A couple of weeks ago, I disconnected my Facebook account to carve out space in my day to read more. Not that reading online isn’t lovely (I hope you like this blog for instance) but time is finite, and I agree with Farhan Thawar‘s advice at the recent Nspire Discovery Series “The Modern Tools of Creation” that it is important to prioritise your reading, so “if something is temporal, unless it’s the Harvard Business Review, just stop reading it and do something else”. He explained what he meant by saying “my own reading hierarchy is books>mags>blogs>twitter, and I always have a book with me. If you check my bag at any point, even tonight, you would find one there.”
And while I still love Twitter, I’ve been taken aback by the difference more books and less social media has made to my happiness level. When I first moved to Toronto, I couldn’t get a library card right away because I didn’t have any paper bills yet, and then when I finally started receiving mail, I was so swamped with actual school reading and work that I just never made it out to the University of Toronto libraries or a Toronto Public Library branch to discover new book friends. But this all changed with the new semester, and in the past couple of weeks I’ve read two lovely books. I’m amazed at how this simple addition has made such a huge difference to daily joy, and my ability to be critical of myself and aware of my own shortcomings while still being kind and hopeful about progress on things I find difficult.
The first one is Louisa May Alcott’s book Work: The Story of Experience, which is beautiful and sad and honest, and very different from Little Women and Jo’s Boys (or is it Little Men? I can never remember what the other books about Jo are called) because the main character goes through so much, and though it manages to be a very realistic story, I’m not sure it’s an altogether happy one. But it is a book that is full of energy and courage and beautiful language, and very hard to put down while reading, so it’s not a long read. Most of all, the main character is so intent on making something for herself and on seeing life, that the book serves as a jolt of energy if you’re feeling a bit lazy.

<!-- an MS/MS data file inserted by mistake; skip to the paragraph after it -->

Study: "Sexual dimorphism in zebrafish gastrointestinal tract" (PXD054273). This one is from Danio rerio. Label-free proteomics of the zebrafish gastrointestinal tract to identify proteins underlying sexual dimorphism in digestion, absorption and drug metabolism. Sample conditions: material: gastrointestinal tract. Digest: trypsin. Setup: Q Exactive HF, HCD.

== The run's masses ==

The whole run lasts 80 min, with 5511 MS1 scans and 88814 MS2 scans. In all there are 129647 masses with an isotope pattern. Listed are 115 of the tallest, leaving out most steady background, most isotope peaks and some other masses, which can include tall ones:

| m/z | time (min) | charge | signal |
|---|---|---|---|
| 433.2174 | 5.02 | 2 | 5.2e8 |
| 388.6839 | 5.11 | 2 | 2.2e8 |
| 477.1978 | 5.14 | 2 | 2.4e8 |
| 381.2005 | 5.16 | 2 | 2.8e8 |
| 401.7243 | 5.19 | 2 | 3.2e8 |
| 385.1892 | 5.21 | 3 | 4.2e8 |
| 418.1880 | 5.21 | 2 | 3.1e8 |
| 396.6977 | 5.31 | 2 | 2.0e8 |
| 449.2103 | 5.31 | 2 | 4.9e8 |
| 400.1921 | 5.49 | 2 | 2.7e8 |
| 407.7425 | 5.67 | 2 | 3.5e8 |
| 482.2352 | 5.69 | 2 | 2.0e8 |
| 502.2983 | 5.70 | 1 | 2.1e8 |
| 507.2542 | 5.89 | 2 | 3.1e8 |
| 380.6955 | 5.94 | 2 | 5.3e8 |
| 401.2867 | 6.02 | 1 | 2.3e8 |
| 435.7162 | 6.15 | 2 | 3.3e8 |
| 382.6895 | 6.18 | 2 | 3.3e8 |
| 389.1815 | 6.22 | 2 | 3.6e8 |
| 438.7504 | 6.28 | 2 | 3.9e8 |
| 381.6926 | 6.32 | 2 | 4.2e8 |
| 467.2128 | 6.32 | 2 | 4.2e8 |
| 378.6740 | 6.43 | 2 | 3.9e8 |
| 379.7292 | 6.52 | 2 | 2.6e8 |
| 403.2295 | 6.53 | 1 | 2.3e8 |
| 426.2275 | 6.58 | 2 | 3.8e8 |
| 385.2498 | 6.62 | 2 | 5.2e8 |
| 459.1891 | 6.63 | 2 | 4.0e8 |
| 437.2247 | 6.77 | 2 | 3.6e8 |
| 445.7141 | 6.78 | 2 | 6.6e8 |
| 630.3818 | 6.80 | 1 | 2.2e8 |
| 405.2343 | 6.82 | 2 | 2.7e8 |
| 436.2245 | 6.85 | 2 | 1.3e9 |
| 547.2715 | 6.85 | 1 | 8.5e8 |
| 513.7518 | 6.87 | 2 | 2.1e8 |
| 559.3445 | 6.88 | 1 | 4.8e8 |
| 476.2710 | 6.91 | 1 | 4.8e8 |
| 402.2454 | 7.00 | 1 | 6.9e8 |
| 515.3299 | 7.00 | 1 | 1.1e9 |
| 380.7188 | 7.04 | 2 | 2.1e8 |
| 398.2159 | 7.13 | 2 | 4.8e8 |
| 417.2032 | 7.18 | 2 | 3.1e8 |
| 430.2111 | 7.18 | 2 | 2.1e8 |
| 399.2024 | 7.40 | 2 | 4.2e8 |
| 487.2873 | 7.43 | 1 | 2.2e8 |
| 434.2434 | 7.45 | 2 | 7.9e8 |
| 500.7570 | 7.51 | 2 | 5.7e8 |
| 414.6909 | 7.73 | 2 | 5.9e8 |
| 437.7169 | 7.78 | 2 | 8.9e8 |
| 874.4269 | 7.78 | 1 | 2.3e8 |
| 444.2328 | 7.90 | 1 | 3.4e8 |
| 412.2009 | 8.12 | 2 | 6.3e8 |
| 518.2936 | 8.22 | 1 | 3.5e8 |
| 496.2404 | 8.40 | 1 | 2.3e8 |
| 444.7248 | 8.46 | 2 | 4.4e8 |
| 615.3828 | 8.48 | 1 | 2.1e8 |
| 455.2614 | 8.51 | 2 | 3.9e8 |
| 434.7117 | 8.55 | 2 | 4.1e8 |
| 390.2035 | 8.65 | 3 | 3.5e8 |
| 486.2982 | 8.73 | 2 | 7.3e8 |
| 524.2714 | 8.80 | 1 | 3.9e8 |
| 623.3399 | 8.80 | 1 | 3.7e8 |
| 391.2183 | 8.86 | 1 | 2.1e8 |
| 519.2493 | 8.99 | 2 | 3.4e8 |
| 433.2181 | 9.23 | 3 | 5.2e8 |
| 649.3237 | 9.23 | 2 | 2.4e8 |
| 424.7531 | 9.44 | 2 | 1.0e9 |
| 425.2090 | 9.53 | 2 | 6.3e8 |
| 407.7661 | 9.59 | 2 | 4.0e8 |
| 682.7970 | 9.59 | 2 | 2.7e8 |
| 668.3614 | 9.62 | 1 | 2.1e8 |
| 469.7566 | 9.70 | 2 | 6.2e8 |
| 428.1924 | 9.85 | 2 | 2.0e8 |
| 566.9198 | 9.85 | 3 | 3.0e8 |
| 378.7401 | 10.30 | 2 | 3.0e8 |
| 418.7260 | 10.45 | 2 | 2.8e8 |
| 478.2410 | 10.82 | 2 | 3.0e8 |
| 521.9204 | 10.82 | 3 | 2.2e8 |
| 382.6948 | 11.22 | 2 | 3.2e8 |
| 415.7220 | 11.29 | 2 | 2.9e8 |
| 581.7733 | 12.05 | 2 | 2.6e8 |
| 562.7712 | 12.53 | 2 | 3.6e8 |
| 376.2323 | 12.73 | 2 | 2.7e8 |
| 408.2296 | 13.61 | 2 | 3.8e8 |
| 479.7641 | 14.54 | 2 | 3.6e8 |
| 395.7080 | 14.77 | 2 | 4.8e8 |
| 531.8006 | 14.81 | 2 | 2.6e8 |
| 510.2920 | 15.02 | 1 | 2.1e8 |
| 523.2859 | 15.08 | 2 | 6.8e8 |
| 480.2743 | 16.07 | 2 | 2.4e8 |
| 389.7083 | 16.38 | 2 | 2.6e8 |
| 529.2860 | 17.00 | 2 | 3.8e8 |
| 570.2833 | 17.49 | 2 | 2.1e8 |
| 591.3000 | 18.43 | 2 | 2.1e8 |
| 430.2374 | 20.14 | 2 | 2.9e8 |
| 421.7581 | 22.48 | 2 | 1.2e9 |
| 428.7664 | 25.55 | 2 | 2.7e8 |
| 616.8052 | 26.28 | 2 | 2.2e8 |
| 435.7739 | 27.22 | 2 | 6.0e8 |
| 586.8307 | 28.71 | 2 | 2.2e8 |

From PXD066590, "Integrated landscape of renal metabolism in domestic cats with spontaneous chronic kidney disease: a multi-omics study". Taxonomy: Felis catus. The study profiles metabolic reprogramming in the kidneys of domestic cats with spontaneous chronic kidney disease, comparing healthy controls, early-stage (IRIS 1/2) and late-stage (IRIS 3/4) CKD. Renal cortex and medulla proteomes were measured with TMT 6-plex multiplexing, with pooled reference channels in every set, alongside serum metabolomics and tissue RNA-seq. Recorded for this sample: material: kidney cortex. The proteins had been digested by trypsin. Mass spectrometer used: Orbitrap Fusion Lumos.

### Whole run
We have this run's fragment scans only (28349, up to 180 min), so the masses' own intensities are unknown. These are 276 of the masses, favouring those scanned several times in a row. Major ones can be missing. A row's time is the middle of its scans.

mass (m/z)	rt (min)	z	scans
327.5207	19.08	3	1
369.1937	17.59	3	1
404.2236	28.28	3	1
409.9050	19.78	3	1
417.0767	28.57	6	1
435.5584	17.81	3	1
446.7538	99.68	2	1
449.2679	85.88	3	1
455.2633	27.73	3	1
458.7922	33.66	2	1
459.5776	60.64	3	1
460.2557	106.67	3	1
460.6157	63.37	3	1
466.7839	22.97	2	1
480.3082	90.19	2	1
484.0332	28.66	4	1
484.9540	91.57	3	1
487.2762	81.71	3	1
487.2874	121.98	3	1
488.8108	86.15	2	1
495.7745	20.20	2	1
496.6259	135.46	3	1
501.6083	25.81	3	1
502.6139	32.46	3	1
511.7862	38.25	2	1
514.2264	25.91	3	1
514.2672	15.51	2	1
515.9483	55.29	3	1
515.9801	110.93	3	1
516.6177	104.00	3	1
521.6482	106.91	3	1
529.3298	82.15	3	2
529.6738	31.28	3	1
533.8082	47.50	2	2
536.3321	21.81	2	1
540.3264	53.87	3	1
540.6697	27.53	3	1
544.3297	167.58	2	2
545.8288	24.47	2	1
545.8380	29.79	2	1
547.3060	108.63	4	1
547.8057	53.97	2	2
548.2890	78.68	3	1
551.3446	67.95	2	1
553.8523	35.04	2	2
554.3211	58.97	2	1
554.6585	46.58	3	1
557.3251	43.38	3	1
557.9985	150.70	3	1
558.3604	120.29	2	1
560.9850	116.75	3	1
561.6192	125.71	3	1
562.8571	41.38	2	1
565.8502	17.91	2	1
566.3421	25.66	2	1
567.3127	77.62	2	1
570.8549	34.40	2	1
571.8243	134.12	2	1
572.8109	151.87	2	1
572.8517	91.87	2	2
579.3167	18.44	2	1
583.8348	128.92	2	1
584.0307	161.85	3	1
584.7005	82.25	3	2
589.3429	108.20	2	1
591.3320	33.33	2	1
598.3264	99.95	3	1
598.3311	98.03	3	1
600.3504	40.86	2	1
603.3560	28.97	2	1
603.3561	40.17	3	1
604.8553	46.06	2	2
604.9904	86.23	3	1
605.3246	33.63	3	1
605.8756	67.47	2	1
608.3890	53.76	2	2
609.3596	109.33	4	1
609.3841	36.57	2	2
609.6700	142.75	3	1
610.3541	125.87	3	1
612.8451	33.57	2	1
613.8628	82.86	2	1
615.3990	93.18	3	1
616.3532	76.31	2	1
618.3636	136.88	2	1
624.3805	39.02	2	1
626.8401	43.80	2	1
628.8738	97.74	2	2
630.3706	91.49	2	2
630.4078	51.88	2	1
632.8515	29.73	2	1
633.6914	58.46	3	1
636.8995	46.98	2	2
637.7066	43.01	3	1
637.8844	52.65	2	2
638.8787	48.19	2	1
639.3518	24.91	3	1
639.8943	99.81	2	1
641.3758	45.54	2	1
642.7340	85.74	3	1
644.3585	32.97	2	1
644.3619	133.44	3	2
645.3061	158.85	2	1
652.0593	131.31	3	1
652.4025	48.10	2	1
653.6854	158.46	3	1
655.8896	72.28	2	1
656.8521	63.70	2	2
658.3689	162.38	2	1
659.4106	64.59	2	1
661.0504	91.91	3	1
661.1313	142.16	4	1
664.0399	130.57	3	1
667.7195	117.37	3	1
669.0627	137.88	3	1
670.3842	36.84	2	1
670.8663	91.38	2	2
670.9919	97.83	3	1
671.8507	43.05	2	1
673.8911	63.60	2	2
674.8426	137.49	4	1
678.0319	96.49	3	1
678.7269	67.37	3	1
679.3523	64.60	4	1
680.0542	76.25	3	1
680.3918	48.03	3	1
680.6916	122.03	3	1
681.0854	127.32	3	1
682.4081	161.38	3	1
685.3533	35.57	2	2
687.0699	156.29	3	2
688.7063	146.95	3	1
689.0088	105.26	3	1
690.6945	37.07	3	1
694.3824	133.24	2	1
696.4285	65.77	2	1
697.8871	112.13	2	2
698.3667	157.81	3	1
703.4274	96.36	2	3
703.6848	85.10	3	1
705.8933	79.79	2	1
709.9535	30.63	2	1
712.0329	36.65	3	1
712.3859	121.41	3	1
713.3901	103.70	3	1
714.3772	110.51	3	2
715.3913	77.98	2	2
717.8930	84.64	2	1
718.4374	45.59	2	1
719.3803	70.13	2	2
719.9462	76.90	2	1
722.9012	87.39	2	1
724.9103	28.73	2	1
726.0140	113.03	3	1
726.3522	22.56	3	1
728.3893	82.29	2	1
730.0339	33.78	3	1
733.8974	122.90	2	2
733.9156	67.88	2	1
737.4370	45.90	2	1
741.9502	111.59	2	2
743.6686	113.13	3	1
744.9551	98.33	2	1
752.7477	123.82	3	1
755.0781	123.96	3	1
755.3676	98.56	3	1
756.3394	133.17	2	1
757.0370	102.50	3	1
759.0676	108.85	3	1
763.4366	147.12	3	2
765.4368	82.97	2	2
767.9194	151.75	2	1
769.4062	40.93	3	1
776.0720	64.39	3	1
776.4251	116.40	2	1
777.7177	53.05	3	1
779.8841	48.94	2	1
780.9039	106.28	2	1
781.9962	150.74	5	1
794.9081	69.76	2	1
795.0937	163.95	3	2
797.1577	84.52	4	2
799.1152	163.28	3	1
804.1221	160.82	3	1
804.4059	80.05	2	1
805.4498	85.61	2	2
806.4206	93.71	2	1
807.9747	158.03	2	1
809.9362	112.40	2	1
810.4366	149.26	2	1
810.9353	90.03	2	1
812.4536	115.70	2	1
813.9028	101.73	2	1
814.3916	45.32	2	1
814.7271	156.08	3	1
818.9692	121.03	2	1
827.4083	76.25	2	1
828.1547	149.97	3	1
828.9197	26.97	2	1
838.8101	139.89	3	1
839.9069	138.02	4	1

The other book is George Elliot’s Middlemarch, which at 900 pages, took a couple of weeks to read, but it is well worth the investment in time. At a week long Islamic retreat I attended in December Shaykh Hamza Yusuf said “You can never offend a book. A book may offend you, and put you in your place, but it doesn’t work the other way around” and truly, that description applies to Middlemarch. The author is sharply observant and intensely clever, and there were many times while reading that it felt like I was being thoroughly scolded through the medium of different characters, as each person in the book is an example of what to do and not do as you grow and face different people and situations. I benefited a great deal from the read.
Aside from all her sharp observations about people and society and the human heart in general though, the book is an incredible testament to the author’s intellectual gifts. She writes confidently under the pen name George Eliot on a dazzling variety of topics, from love and politics to medicine and art to everything in between and it is difficult to imagine how people would have reacted if they knew she was a woman. I’m also curious how she managed to learn so much during such a different time period, especially when in so many parts of the books, she makes reference to people’s beliefs about the appropriate limits of feminine knowledge.
In sum though, these two books have been wonderful reminders about why I love classics. The command of the English language, the self reflexive characters, the deep insight into the human heart, the wide canvas on which relationships and people are examined, the desire to seek goodness, the sharp wit, it’s all there, and you leave a book sorry to have left good friends, and hopeful with resources to address your own life. I’m so glad we have libraries to transport us to these beautiful worlds of learning.
And so dear reader, help me along with my self education. What books do you think are must reads? Do you have favourite books you can return time and time again to pull out fresh new inspiration? I’d love to hear your thoughts.
2 thoughts on “The Magic of a Library Card”
Thanks for the tip for the Alcott book – Work: The Story of Experience is one I have not read. Kelly O’Connor McNees imagines an alternative life for Louisa May Alcott in her historical novel – The Lost Summer of Louisa May Alcott. If you’re an Alcott fan, you may like it.
You’re welcome! I’m so glad to spread good books to others who love to read them. =) I had never heard of this particular book either until it was recommended to read, and I was glad it crossed my path. Thanks for the McNees book tip, will have to look that up!